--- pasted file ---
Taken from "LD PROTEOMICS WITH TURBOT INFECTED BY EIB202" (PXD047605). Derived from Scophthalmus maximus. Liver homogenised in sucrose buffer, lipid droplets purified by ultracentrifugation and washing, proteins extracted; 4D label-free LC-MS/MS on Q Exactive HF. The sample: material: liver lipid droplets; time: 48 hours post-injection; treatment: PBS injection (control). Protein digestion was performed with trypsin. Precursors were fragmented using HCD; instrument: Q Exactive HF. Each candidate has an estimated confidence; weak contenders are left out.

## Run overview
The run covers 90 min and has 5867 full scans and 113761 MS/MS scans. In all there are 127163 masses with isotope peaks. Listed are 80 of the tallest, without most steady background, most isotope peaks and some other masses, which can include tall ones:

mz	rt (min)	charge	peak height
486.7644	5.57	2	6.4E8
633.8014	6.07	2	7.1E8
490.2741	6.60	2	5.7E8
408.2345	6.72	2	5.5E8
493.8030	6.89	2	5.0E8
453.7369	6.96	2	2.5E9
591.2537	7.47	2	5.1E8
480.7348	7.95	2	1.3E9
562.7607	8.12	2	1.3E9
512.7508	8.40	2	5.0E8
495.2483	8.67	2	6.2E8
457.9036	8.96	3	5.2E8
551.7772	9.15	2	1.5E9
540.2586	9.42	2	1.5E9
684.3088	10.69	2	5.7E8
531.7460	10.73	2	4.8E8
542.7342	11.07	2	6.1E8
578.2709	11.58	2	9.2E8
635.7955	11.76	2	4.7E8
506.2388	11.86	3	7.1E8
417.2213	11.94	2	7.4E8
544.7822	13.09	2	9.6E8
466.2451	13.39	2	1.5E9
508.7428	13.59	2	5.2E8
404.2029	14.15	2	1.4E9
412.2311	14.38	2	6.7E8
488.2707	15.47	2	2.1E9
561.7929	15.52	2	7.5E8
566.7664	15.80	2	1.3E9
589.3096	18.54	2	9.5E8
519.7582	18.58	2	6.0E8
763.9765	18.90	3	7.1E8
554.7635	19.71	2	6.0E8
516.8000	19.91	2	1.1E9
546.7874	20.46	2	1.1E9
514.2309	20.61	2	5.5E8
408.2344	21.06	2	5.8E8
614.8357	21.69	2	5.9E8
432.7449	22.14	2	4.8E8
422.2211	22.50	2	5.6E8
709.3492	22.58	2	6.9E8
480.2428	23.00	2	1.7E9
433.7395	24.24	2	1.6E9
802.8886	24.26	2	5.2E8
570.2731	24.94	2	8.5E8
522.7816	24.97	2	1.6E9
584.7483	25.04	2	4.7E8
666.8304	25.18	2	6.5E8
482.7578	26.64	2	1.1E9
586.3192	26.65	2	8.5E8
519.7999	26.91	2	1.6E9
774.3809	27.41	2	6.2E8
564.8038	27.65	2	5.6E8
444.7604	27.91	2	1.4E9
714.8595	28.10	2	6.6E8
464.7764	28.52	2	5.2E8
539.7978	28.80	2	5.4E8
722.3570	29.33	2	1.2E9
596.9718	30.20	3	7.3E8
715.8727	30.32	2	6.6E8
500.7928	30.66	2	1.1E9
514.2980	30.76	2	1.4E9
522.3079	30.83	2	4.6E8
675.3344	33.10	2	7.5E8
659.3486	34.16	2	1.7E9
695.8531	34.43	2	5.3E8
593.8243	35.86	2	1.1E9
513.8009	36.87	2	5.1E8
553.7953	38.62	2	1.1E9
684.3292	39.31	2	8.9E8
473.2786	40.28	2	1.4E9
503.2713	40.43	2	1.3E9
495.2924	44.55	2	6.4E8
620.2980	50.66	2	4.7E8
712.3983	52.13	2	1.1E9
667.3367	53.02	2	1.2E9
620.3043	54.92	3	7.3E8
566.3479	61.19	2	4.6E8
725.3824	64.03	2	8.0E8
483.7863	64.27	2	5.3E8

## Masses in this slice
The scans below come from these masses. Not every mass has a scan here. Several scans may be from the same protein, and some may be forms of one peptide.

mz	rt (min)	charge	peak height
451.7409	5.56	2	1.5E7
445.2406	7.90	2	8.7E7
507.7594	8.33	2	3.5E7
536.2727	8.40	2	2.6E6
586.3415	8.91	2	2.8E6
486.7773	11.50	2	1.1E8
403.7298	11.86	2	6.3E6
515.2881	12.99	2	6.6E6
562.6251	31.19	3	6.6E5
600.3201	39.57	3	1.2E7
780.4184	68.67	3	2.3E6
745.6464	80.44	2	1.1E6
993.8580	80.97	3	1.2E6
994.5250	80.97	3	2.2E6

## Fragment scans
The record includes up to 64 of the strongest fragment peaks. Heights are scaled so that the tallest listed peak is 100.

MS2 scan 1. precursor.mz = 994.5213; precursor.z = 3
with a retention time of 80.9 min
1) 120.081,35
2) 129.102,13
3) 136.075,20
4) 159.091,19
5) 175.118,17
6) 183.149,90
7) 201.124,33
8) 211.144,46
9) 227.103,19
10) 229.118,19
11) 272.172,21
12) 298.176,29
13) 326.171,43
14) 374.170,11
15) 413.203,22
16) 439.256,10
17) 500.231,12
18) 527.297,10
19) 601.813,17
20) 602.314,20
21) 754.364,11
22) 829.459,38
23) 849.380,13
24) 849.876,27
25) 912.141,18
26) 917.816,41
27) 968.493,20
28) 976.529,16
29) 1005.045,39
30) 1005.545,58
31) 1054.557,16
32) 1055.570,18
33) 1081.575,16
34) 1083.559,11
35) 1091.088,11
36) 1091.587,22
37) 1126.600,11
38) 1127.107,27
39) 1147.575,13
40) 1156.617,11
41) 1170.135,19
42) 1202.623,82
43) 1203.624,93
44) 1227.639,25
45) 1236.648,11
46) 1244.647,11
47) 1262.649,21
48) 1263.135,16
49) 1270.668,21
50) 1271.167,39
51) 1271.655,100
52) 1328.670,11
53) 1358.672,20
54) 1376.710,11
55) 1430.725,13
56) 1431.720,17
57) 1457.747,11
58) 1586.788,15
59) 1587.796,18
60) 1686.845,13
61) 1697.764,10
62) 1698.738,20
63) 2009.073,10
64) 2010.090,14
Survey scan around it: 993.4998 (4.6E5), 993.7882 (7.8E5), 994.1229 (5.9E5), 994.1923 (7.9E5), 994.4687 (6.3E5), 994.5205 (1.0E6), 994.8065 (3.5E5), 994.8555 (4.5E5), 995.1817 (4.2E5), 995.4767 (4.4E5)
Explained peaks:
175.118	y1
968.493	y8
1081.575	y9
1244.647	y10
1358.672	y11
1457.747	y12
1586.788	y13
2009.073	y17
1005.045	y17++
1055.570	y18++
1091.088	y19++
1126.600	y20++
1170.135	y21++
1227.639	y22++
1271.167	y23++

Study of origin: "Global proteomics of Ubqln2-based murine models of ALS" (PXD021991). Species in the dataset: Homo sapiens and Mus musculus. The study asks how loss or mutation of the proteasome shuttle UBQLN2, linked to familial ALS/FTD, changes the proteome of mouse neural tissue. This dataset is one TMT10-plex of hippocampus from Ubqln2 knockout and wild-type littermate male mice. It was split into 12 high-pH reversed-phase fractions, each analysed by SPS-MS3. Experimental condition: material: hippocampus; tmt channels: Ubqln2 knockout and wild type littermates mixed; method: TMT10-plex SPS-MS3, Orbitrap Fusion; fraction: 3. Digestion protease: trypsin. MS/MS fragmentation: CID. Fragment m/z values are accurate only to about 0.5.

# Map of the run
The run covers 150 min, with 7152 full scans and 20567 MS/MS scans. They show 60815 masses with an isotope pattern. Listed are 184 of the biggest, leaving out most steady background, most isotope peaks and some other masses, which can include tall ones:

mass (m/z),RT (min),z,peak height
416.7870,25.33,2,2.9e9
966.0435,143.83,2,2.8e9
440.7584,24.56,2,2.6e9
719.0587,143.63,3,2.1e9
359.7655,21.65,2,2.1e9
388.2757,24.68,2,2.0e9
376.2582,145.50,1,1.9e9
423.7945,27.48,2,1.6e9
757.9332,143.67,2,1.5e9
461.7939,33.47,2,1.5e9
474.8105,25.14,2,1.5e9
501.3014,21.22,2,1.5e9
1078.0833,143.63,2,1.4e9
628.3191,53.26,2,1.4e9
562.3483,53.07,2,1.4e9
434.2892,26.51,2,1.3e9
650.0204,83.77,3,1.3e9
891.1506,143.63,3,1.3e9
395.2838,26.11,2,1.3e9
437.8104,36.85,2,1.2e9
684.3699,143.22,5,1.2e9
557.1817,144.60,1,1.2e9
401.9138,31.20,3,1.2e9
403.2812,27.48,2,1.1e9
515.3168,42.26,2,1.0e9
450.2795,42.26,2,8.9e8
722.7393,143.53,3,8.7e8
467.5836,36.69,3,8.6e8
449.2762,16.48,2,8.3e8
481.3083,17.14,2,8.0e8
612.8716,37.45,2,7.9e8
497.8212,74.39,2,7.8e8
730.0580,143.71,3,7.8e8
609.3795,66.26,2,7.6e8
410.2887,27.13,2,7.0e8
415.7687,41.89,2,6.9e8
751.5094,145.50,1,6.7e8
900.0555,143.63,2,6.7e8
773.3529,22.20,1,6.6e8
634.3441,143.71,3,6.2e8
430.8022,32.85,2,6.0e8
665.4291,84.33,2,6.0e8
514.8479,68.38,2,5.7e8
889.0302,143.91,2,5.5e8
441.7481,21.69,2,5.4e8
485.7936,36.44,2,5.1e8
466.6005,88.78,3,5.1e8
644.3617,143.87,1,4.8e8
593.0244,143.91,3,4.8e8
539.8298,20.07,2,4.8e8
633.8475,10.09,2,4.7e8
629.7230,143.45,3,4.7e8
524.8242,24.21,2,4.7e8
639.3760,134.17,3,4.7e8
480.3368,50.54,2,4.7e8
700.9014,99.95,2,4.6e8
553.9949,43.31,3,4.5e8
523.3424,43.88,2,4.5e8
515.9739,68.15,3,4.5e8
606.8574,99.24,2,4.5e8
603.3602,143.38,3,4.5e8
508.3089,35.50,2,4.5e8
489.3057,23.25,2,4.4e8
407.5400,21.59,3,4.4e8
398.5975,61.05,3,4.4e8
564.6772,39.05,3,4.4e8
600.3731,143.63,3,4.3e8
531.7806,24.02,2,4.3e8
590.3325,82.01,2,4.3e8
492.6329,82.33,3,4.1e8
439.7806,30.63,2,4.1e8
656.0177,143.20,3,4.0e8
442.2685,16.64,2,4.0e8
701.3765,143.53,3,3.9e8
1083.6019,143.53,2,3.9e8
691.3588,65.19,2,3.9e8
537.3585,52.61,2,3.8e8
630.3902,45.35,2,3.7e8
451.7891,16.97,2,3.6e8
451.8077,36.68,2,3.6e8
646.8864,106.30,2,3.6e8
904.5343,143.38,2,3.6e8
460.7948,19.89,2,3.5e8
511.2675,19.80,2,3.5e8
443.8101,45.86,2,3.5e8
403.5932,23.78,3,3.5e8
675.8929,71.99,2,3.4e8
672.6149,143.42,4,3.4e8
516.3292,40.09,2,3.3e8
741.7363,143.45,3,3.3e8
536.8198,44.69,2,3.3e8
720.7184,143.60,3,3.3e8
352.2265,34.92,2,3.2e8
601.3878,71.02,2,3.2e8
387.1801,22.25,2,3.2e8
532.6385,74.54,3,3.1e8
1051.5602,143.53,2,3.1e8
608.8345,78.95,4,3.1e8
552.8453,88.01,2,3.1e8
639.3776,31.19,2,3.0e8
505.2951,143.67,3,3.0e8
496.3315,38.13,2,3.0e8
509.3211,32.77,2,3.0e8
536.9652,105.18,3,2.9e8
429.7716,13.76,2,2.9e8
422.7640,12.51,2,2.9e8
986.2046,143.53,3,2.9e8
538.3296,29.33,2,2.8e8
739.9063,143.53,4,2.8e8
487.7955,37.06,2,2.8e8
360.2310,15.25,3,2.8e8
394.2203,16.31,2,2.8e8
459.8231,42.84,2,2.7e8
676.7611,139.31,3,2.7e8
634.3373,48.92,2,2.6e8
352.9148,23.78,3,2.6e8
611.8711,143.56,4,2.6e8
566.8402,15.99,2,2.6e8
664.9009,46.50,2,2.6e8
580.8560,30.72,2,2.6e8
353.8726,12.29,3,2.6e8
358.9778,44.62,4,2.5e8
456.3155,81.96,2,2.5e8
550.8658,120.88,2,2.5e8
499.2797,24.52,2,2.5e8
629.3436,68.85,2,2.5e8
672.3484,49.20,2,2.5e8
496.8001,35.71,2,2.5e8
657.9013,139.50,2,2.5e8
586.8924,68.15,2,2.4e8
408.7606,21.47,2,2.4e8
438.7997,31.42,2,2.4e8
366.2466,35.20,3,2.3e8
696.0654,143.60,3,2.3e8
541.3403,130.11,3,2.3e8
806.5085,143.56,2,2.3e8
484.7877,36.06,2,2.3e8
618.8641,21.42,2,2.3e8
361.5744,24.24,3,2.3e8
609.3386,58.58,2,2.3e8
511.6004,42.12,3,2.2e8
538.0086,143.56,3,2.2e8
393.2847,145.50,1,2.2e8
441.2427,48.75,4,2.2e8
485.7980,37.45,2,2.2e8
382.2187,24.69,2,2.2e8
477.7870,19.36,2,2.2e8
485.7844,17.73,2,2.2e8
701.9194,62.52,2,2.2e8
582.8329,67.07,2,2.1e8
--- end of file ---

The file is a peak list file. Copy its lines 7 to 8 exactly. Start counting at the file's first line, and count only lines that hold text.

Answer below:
490.2741	6.60	2	5.7E8
408.2345	6.72	2	5.5E8